Two symbolic elements thread their way through Siddhartha; that of the river and that of a smile. Suggestive of fluidity as well as the paradoxical union of permanence and flux, the river is an age-old symbol of eternity and spiritual communion.
A second important symbol in Siddhartha is that of the smile. The characters in the story who attain a final state of complete serenity are each characterized by a beautiful smile reflecting a peaceful and harmonious state of being.
Each of these symbols is associated with Siddhartha at key junctures in his quest.
Siddhartha is written in an extremely simple style, in keeping with the inherent simplicity of the plot, theme and general tone of the book. The syntax is uncomplicated and except for a few technical terms from Indian philosophy, the vocabulary is straightforward. Frequent use is made of leitmotifs, parallelism and repetition and, in the original German, the language is rhythmic and lyrical, reminiscent of a poetic religious text with a definite meditative quality.
Siddhartha is told by an omniscient third person narrator with frequent direct and indirect quotations of the words and thoughts of various characters, especially Siddhartha. The narrator, almost invariably, looks at things from Siddhartha's perspective, and even when other characters are discussed or quoted, it is always to shed light on Siddhartha, himself.
A mystical and lyrical book, Siddhartha is a beautiful story of a truly personal quest towards the self-fulfillment we all must strive to attain.
Hesse’s book follows a young man named Siddhartha on his journey to find the true meaning of life and peace. The young man leaves his family of Brahman priests believing that they have spiritually achieved all that they ever will, and embarks with his friend Govinda down the path of a contemplative and restrictive existence. The young man soon realizes that these religious men (Samanas) also are lacking, to Siddhartha, what the path to true enlightenment really is. He continues on his journey coming by entering the company of the real Buddha—Gatama, but soon comes into contradictions with the Buddha’s teaching of removing oneself from the world. This leaves the man frustrated and lost, and eschews him down another path that is quite opposite of the one he originally intended to take.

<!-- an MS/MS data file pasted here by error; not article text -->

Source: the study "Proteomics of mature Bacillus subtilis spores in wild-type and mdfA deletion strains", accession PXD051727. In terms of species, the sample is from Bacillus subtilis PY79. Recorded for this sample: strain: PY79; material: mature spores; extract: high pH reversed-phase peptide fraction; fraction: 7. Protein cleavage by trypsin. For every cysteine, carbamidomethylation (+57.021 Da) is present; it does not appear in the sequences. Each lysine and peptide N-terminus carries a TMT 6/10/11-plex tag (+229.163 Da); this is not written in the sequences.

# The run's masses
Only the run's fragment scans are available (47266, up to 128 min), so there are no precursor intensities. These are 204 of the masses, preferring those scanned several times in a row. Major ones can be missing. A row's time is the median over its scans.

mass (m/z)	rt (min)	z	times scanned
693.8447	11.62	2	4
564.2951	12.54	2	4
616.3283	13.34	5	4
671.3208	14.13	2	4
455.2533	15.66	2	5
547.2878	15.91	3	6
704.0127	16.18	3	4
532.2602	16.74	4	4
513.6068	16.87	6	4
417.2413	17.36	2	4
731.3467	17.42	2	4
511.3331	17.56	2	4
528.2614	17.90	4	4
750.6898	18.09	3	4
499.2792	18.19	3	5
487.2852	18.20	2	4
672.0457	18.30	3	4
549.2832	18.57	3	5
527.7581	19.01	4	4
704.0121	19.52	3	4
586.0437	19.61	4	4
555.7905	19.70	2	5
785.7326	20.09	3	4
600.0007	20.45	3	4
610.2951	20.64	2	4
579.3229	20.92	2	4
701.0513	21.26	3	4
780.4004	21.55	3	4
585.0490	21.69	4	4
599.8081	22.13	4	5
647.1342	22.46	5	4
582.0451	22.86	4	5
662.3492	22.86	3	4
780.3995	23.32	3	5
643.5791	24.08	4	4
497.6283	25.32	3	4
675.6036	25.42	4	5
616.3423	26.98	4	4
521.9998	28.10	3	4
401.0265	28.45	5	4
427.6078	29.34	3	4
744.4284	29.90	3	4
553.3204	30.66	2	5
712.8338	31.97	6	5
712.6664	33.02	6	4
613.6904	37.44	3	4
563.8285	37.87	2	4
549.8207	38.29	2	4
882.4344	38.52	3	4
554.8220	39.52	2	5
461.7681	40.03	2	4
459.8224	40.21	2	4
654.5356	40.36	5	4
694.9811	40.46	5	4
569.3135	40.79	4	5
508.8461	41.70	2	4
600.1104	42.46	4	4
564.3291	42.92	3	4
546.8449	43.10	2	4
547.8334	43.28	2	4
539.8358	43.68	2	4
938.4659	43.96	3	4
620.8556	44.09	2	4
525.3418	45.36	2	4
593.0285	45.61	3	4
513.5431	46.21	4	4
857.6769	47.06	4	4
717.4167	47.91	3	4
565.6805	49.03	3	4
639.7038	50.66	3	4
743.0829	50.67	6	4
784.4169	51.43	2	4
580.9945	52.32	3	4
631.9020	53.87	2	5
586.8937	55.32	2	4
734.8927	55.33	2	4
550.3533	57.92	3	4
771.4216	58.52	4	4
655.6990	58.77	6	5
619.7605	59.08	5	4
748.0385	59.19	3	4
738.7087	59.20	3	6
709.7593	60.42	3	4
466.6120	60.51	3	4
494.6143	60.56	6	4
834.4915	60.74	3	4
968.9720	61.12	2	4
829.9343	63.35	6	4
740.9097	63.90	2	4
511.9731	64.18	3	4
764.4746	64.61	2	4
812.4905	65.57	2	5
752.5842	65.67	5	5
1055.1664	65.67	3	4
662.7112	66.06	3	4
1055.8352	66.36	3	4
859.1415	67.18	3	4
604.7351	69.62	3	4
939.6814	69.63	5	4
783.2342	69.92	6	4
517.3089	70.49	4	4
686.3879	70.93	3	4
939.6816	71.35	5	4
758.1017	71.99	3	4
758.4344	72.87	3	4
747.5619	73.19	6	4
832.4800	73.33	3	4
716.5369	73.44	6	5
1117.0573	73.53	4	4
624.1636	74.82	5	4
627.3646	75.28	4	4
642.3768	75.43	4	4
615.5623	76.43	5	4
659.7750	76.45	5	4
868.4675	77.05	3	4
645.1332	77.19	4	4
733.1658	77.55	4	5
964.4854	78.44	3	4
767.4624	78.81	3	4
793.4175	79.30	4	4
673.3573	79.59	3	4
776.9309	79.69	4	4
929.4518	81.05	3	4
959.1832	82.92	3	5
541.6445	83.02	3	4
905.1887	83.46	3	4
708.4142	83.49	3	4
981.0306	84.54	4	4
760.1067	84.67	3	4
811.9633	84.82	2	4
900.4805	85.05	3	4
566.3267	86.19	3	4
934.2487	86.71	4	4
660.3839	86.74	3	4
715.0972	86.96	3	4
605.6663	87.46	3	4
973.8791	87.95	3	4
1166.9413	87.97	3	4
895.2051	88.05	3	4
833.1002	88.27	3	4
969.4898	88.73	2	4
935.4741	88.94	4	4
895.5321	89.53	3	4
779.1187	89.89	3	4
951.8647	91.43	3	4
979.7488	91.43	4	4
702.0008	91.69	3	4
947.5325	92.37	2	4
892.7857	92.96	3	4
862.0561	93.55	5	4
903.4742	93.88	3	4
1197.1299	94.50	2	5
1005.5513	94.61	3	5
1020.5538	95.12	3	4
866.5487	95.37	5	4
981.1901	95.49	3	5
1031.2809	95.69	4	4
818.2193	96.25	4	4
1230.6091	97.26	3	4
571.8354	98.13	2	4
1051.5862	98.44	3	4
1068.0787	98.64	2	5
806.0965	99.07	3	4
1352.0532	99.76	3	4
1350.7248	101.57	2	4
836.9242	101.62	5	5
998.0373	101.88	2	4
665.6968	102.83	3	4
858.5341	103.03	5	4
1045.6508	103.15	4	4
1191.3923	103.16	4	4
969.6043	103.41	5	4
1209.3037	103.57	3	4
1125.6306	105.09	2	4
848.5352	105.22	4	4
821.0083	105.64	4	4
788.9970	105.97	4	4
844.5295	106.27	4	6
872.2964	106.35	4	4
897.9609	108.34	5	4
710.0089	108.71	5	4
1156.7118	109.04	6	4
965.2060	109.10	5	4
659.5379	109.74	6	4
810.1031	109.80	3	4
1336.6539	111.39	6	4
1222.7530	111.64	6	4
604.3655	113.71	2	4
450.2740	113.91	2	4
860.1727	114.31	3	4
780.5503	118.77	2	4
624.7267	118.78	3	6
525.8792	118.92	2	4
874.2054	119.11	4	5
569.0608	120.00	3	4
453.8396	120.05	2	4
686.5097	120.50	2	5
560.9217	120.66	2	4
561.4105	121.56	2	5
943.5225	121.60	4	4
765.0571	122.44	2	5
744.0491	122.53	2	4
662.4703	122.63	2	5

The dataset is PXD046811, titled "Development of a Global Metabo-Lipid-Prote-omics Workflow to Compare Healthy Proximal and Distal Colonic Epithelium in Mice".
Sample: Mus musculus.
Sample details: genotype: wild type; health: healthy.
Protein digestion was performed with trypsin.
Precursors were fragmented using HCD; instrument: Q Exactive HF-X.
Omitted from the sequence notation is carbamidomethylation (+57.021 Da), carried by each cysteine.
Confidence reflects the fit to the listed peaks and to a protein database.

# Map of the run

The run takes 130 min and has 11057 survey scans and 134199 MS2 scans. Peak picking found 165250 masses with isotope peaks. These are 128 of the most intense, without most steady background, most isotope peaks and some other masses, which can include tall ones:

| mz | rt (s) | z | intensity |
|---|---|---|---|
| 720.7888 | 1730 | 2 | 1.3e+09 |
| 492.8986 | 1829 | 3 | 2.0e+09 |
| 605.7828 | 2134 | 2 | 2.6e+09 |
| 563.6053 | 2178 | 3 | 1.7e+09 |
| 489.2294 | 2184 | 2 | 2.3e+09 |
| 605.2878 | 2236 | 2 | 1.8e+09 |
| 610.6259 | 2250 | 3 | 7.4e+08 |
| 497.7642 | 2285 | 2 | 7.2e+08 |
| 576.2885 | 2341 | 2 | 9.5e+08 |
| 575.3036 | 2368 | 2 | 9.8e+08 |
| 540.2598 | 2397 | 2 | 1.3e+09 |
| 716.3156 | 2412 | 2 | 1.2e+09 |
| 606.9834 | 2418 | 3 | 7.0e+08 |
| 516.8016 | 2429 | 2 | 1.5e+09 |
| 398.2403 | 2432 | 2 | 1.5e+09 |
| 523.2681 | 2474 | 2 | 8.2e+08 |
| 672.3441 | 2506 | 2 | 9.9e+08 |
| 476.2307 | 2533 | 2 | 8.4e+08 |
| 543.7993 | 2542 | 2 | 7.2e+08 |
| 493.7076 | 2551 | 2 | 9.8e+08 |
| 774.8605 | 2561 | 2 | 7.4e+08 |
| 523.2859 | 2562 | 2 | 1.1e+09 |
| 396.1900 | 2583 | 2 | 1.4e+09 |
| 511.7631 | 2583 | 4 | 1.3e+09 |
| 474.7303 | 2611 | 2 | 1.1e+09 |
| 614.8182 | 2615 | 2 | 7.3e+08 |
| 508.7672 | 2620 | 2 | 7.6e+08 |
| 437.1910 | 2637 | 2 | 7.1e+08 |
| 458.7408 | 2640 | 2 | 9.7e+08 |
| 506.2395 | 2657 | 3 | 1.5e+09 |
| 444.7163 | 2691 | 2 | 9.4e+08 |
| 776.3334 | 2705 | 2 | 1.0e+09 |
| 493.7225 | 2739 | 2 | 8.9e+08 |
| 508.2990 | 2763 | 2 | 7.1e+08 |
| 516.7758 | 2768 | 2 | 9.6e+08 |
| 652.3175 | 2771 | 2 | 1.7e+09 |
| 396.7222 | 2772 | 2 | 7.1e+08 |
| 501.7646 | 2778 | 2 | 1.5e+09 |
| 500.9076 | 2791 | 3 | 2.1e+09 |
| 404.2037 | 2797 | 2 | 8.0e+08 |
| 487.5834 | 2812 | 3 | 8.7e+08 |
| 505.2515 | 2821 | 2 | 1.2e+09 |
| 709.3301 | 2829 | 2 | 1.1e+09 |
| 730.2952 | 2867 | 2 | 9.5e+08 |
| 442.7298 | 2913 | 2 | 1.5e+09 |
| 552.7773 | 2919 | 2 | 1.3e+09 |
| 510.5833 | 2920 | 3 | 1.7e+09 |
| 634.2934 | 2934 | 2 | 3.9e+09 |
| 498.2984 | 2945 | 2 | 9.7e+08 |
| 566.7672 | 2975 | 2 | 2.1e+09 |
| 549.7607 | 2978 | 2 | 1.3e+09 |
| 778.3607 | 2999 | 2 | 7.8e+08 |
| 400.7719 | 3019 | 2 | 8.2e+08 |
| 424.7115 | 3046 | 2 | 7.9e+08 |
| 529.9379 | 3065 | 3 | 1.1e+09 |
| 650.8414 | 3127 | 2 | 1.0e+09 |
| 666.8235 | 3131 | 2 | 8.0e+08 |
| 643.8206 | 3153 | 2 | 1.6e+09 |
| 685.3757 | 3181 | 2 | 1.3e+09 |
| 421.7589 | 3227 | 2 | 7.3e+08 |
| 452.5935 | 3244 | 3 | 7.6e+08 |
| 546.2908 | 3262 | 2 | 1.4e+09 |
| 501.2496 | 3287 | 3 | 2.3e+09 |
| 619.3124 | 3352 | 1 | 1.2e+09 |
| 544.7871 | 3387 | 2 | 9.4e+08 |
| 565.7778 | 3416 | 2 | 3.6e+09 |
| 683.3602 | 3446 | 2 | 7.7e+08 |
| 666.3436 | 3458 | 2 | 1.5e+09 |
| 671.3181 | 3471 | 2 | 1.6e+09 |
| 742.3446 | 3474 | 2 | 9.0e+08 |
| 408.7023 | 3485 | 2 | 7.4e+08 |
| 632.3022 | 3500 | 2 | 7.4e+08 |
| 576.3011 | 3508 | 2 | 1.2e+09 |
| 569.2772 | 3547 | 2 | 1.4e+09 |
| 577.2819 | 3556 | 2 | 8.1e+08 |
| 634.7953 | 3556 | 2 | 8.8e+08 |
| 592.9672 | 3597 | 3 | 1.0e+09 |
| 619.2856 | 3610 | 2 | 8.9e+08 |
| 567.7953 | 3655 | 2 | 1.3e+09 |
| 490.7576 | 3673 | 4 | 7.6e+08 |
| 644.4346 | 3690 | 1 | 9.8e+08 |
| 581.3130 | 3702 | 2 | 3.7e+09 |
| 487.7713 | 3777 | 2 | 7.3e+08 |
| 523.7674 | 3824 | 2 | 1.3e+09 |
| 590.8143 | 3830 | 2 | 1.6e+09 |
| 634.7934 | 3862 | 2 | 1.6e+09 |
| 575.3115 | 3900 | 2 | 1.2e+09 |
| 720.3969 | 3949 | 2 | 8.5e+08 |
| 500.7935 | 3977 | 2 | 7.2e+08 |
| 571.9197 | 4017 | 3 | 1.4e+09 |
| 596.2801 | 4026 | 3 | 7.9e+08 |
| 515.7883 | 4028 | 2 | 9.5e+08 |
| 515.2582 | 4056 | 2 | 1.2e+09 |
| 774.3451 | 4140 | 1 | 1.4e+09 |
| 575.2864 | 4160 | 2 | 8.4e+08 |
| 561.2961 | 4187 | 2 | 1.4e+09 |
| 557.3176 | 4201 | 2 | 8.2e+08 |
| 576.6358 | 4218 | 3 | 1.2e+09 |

Siddhartha has now become rather restless with his pursuit of happiness, so he soon discards it for one of sexuality, greed and total reliance on the flesh. He falls in love with Kamala—a beautiful courtesan woman—and embraces the life of a merchant that furthers his greed and lustful desires. Siddhartha and Kamala conceive a son soon after their affair, but after a dream leaves Siddhartha puzzled, he becomes bored and sickened by his lust and greed, and decides to move on to find his enlightened path. With total despair encompassing his heart and soul, Siddhartha comes to a river where he soon hears a unique sound that will change his life forever. This sound signals the true beginning of his new and fulfilled life--the beginning of earthly suffering, human rejection and inner peace, and, finally, ultimate wisdom and enlightenment.
The book is a harrowing tale of man’s lust for greed, power, sex and material gain; however, its ultimate purpose is to show that often times what we are looking for is in the simplest places imaginable. Hesse’s work craftily explains (through Buddhist and Hindu philosophies) that life is an all-encompassing journey that will eventually show all mankind what it is looking for. We suffer and struggle mightily through banal everyday tasks, but perhaps this daily grind of being in a symbiotic relationship with other life is what inner peace really is.